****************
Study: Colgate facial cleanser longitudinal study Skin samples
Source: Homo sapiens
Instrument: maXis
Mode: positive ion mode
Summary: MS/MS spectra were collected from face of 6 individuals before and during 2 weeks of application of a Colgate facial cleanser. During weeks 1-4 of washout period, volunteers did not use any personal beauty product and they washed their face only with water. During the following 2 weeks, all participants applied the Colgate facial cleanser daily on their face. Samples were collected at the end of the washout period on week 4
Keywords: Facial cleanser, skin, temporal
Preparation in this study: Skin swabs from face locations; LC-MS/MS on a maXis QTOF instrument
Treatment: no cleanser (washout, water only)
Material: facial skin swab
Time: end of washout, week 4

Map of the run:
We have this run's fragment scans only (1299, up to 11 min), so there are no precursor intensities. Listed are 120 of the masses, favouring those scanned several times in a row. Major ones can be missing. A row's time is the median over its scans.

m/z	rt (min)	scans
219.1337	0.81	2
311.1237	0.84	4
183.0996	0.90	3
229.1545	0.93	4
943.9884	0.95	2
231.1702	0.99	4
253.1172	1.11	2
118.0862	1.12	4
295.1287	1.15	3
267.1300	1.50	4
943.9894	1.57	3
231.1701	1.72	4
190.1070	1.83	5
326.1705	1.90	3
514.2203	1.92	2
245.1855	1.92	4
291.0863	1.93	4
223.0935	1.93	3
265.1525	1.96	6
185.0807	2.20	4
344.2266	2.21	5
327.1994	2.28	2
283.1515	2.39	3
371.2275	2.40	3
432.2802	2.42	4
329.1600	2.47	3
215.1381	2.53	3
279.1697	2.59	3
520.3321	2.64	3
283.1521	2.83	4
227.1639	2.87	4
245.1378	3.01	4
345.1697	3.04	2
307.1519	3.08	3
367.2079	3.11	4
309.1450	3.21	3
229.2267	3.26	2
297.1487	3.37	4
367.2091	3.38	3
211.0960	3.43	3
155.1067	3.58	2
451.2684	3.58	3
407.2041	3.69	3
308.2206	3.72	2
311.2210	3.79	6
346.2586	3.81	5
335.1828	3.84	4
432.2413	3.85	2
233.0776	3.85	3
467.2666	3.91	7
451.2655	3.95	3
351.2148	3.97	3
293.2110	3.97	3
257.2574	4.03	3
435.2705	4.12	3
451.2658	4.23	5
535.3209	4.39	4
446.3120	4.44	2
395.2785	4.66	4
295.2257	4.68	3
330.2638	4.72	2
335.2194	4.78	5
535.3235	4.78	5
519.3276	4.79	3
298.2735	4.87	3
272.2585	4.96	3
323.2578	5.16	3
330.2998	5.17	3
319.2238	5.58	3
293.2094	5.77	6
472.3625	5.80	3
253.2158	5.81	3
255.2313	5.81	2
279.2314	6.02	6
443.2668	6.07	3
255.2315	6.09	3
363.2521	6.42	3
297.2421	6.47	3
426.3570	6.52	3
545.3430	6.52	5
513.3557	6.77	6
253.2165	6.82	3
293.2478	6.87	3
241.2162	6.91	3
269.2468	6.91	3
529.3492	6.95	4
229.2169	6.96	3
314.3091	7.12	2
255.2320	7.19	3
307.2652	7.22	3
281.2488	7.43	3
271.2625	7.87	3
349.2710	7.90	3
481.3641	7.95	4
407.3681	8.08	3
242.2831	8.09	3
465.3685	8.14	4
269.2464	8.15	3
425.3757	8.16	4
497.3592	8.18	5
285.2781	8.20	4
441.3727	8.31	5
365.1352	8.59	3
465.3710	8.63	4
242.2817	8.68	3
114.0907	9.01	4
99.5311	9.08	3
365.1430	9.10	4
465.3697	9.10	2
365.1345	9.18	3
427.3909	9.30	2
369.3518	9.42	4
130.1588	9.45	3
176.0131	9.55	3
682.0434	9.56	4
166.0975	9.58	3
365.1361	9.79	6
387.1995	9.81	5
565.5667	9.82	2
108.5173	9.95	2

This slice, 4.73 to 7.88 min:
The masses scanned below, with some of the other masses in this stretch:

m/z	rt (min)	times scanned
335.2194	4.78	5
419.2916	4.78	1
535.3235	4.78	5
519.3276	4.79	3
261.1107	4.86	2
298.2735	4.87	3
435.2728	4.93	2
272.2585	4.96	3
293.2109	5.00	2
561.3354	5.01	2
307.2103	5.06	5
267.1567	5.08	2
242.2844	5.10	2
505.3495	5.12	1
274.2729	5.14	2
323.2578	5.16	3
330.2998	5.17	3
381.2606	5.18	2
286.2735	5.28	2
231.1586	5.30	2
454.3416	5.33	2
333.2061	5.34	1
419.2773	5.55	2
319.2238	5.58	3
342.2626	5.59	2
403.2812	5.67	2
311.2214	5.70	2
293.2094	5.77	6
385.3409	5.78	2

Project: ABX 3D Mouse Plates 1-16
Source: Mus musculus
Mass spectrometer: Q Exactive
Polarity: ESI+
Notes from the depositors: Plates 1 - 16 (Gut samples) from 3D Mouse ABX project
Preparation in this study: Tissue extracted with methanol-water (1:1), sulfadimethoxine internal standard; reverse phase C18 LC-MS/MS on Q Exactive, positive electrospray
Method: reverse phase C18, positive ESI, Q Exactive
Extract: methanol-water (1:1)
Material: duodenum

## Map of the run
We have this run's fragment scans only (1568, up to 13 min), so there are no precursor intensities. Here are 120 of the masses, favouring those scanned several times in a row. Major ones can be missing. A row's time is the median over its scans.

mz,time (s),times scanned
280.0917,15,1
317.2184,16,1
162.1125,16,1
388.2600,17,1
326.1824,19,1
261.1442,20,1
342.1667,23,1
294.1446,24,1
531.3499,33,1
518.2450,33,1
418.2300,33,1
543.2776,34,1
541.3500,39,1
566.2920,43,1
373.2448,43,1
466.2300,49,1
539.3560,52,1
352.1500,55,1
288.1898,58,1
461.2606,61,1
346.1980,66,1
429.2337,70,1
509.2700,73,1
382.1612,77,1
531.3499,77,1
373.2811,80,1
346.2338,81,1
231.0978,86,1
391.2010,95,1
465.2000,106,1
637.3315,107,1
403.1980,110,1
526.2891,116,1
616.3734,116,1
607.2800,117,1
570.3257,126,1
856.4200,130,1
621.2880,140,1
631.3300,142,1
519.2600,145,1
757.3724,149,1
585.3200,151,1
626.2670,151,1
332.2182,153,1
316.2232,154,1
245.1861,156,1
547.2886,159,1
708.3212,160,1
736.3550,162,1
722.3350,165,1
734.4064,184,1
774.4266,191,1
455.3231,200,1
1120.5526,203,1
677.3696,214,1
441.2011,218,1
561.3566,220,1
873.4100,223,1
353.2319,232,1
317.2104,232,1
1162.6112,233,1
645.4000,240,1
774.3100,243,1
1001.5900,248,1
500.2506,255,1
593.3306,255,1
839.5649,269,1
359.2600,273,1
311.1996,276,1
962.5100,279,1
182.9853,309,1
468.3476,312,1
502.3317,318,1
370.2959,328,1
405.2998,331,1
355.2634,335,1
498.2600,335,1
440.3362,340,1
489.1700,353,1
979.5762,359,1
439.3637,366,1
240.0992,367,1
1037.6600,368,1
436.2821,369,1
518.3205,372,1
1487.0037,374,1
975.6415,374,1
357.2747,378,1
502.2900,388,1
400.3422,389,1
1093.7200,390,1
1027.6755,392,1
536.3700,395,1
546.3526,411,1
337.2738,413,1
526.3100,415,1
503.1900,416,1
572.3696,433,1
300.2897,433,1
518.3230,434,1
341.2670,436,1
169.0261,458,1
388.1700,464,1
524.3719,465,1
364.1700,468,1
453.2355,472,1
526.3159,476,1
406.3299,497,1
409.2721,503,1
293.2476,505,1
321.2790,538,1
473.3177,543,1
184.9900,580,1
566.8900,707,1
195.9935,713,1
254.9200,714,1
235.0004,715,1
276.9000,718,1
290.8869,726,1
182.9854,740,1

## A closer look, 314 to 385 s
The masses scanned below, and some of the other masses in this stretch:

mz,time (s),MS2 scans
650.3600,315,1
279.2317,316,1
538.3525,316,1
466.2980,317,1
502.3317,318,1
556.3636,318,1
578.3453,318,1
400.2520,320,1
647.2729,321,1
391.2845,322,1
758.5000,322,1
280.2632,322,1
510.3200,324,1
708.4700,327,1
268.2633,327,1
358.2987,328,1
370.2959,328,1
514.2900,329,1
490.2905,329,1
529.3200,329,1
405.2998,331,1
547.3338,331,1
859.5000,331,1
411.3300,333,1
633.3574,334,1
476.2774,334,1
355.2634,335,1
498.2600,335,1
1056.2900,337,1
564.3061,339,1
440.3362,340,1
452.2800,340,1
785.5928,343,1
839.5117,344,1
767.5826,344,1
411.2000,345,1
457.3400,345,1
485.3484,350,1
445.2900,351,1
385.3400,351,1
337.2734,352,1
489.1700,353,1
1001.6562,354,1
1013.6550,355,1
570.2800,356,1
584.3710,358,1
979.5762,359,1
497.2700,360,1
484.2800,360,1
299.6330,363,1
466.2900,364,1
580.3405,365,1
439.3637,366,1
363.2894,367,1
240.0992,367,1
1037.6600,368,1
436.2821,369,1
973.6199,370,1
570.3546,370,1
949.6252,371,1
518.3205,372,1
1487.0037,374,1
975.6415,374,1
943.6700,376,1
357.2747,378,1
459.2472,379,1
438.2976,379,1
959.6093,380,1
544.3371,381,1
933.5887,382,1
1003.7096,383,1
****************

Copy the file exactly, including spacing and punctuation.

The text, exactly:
Study: Colgate facial cleanser longitudinal study Skin samples
Source: Homo sapiens
Instrument: maXis
Mode: positive ion mode
Summary: MS/MS spectra were collected from face of 6 individuals before and during 2 weeks of application of a Colgate facial cleanser. During weeks 1-4 of washout period, volunteers did not use any personal beauty product and they washed their face only with water. During the following 2 weeks, all participants applied the Colgate facial cleanser daily on their face. Samples were collected at the end of the washout period on week 4
Keywords: Facial cleanser, skin, temporal
Preparation in this study: Skin swabs from face locations; LC-MS/MS on a maXis QTOF instrument
Treatment: no cleanser (washout, water only)
Material: facial skin swab
Time: end of washout, week 4

Map of the run:
We have this run's fragment scans only (1299, up to 11 min), so there are no precursor intensities. Listed are 120 of the masses, favouring those scanned several times in a row. Major ones can be missing. A row's time is the median over its scans.

m/z	rt (min)	scans
219.1337	0.81	2
311.1237	0.84	4
183.0996	0.90	3
229.1545	0.93	4
943.9884	0.95	2
231.1702	0.99	4
253.1172	1.11	2
118.0862	1.12	4
295.1287	1.15	3
267.1300	1.50	4
943.9894	1.57	3
231.1701	1.72	4
190.1070	1.83	5
326.1705	1.90	3
514.2203	1.92	2
245.1855	1.92	4
291.0863	1.93	4
223.0935	1.93	3
265.1525	1.96	6
185.0807	2.20	4
344.2266	2.21	5
327.1994	2.28	2
283.1515	2.39	3
371.2275	2.40	3
432.2802	2.42	4
329.1600	2.47	3
215.1381	2.53	3
279.1697	2.59	3
520.3321	2.64	3
283.1521	2.83	4
227.1639	2.87	4
245.1378	3.01	4
345.1697	3.04	2
307.1519	3.08	3
367.2079	3.11	4
309.1450	3.21	3
229.2267	3.26	2
297.1487	3.37	4
367.2091	3.38	3
211.0960	3.43	3
155.1067	3.58	2
451.2684	3.58	3
407.2041	3.69	3
308.2206	3.72	2
311.2210	3.79	6
346.2586	3.81	5
335.1828	3.84	4
432.2413	3.85	2
233.0776	3.85	3
467.2666	3.91	7
451.2655	3.95	3
351.2148	3.97	3
293.2110	3.97	3
257.2574	4.03	3
435.2705	4.12	3
451.2658	4.23	5
535.3209	4.39	4
446.3120	4.44	2
395.2785	4.66	4
295.2257	4.68	3
330.2638	4.72	2
335.2194	4.78	5
535.3235	4.78	5
519.3276	4.79	3
298.2735	4.87	3
272.2585	4.96	3
323.2578	5.16	3
330.2998	5.17	3
319.2238	5.58	3
293.2094	5.77	6
472.3625	5.80	3
253.2158	5.81	3
255.2313	5.81	2
279.2314	6.02	6
443.2668	6.07	3
255.2315	6.09	3
363.2521	6.42	3
297.2421	6.47	3
426.3570	6.52	3
545.3430	6.52	5
513.3557	6.77	6
253.2165	6.82	3
293.2478	6.87	3
241.2162	6.91	3
269.2468	6.91	3
529.3492	6.95	4
229.2169	6.96	3
314.3091	7.12	2
255.2320	7.19	3
307.2652	7.22	3
281.2488	7.43	3
271.2625	7.87	3
349.2710	7.90	3
481.3641	7.95	4
407.3681	8.08	3
242.2831	8.09	3
465.3685	8.14	4
269.2464	8.15	3
425.3757	8.16	4
497.3592	8.18	5
285.2781	8.20	4
441.3727	8.31	5
365.1352	8.59	3
465.3710	8.63	4
242.2817	8.68	3
114.0907	9.01	4
99.5311	9.08	3
365.1430	9.10	4
465.3697	9.10	2
365.1345	9.18	3
427.3909	9.30	2
369.3518	9.42	4
130.1588	9.45	3
176.0131	9.55	3
682.0434	9.56	4
166.0975	9.58	3
365.1361	9.79	6
387.1995	9.81	5
565.5667	9.82	2
108.5173	9.95	2

This slice, 4.73 to 7.88 min:
The masses scanned below, with some of the other masses in this stretch:

m/z	rt (min)	times scanned
335.2194	4.78	5
419.2916	4.78	1
535.3235	4.78	5
519.3276	4.79	3
261.1107	4.86	2
298.2735	4.87	3
435.2728	4.93	2
272.2585	4.96	3
293.2109	5.00	2
561.3354	5.01	2
307.2103	5.06	5
267.1567	5.08	2
242.2844	5.10	2
505.3495	5.12	1
274.2729	5.14	2
323.2578	5.16	3
330.2998	5.17	3
381.2606	5.18	2
286.2735	5.28	2
231.1586	5.30	2
454.3416	5.33	2
333.2061	5.34	1
419.2773	5.55	2
319.2238	5.58	3
342.2626	5.59	2
403.2812	5.67	2
311.2214	5.70	2
293.2094	5.77	6
385.3409	5.78	2

Project: ABX 3D Mouse Plates 1-16
Source: Mus musculus
Mass spectrometer: Q Exactive
Polarity: ESI+
Notes from the depositors: Plates 1 - 16 (Gut samples) from 3D Mouse ABX project
Preparation in this study: Tissue extracted with methanol-water (1:1), sulfadimethoxine internal standard; reverse phase C18 LC-MS/MS on Q Exactive, positive electrospray
Method: reverse phase C18, positive ESI, Q Exactive
Extract: methanol-water (1:1)
Material: duodenum

## Map of the run
We have this run's fragment scans only (1568, up to 13 min), so there are no precursor intensities. Here are 120 of the masses, favouring those scanned several times in a row. Major ones can be missing. A row's time is the median over its scans.

mz,time (s),times scanned
280.0917,15,1
317.2184,16,1
162.1125,16,1
388.2600,17,1
326.1824,19,1
261.1442,20,1
342.1667,23,1
294.1446,24,1
531.3499,33,1
518.2450,33,1
418.2300,33,1
543.2776,34,1
541.3500,39,1
566.2920,43,1
373.2448,43,1
466.2300,49,1
539.3560,52,1
352.1500,55,1
288.1898,58,1
461.2606,61,1
346.1980,66,1
429.2337,70,1
509.2700,73,1
382.1612,77,1
531.3499,77,1
373.2811,80,1
346.2338,81,1
231.0978,86,1
391.2010,95,1
465.2000,106,1
637.3315,107,1
403.1980,110,1
526.2891,116,1
616.3734,116,1
607.2800,117,1
570.3257,126,1
856.4200,130,1
621.2880,140,1
631.3300,142,1
519.2600,145,1
757.3724,149,1
585.3200,151,1
626.2670,151,1
332.2182,153,1
316.2232,154,1
245.1861,156,1
547.2886,159,1
708.3212,160,1
736.3550,162,1
722.3350,165,1
734.4064,184,1
774.4266,191,1
455.3231,200,1
1120.5526,203,1
677.3696,214,1
441.2011,218,1
561.3566,220,1
873.4100,223,1
353.2319,232,1
317.2104,232,1
1162.6112,233,1
645.4000,240,1
774.3100,243,1
1001.5900,248,1
500.2506,255,1
593.3306,255,1
839.5649,269,1
359.2600,273,1
311.1996,276,1
962.5100,279,1
182.9853,309,1
468.3476,312,1
502.3317,318,1
370.2959,328,1
405.2998,331,1
355.2634,335,1
498.2600,335,1
440.3362,340,1
489.1700,353,1
979.5762,359,1
439.3637,366,1
240.0992,367,1
1037.6600,368,1
436.2821,369,1
518.3205,372,1
1487.0037,374,1
975.6415,374,1
357.2747,378,1
502.2900,388,1
400.3422,389,1
1093.7200,390,1
1027.6755,392,1
536.3700,395,1
546.3526,411,1
337.2738,413,1
526.3100,415,1
503.1900,416,1
572.3696,433,1
300.2897,433,1
518.3230,434,1
341.2670,436,1
169.0261,458,1
388.1700,464,1
524.3719,465,1
364.1700,468,1
453.2355,472,1
526.3159,476,1
406.3299,497,1
409.2721,503,1
293.2476,505,1
321.2790,538,1
473.3177,543,1
184.9900,580,1
566.8900,707,1
195.9935,713,1
254.9200,714,1
235.0004,715,1
276.9000,718,1
290.8869,726,1
182.9854,740,1

## A closer look, 314 to 385 s
The masses scanned below, and some of the other masses in this stretch:

mz,time (s),MS2 scans
650.3600,315,1
279.2317,316,1
538.3525,316,1
466.2980,317,1
502.3317,318,1
556.3636,318,1
578.3453,318,1
400.2520,320,1
647.2729,321,1
391.2845,322,1
758.5000,322,1
280.2632,322,1
510.3200,324,1
708.4700,327,1
268.2633,327,1
358.2987,328,1
370.2959,328,1
514.2900,329,1
490.2905,329,1
529.3200,329,1
405.2998,331,1
547.3338,331,1
859.5000,331,1
411.3300,333,1
633.3574,334,1
476.2774,334,1
355.2634,335,1
498.2600,335,1
1056.2900,337,1
564.3061,339,1
440.3362,340,1
452.2800,340,1
785.5928,343,1
839.5117,344,1
767.5826,344,1
411.2000,345,1
457.3400,345,1
485.3484,350,1
445.2900,351,1
385.3400,351,1
337.2734,352,1
489.1700,353,1
1001.6562,354,1
1013.6550,355,1
570.2800,356,1
584.3710,358,1
979.5762,359,1
497.2700,360,1
484.2800,360,1
299.6330,363,1
466.2900,364,1
580.3405,365,1
439.3637,366,1
363.2894,367,1
240.0992,367,1
1037.6600,368,1
436.2821,369,1
973.6199,370,1
570.3546,370,1
949.6252,371,1
518.3205,372,1
1487.0037,374,1
975.6415,374,1
943.6700,376,1
357.2747,378,1
459.2472,379,1
438.2976,379,1
959.6093,380,1
544.3371,381,1
933.5887,382,1
1003.7096,383,1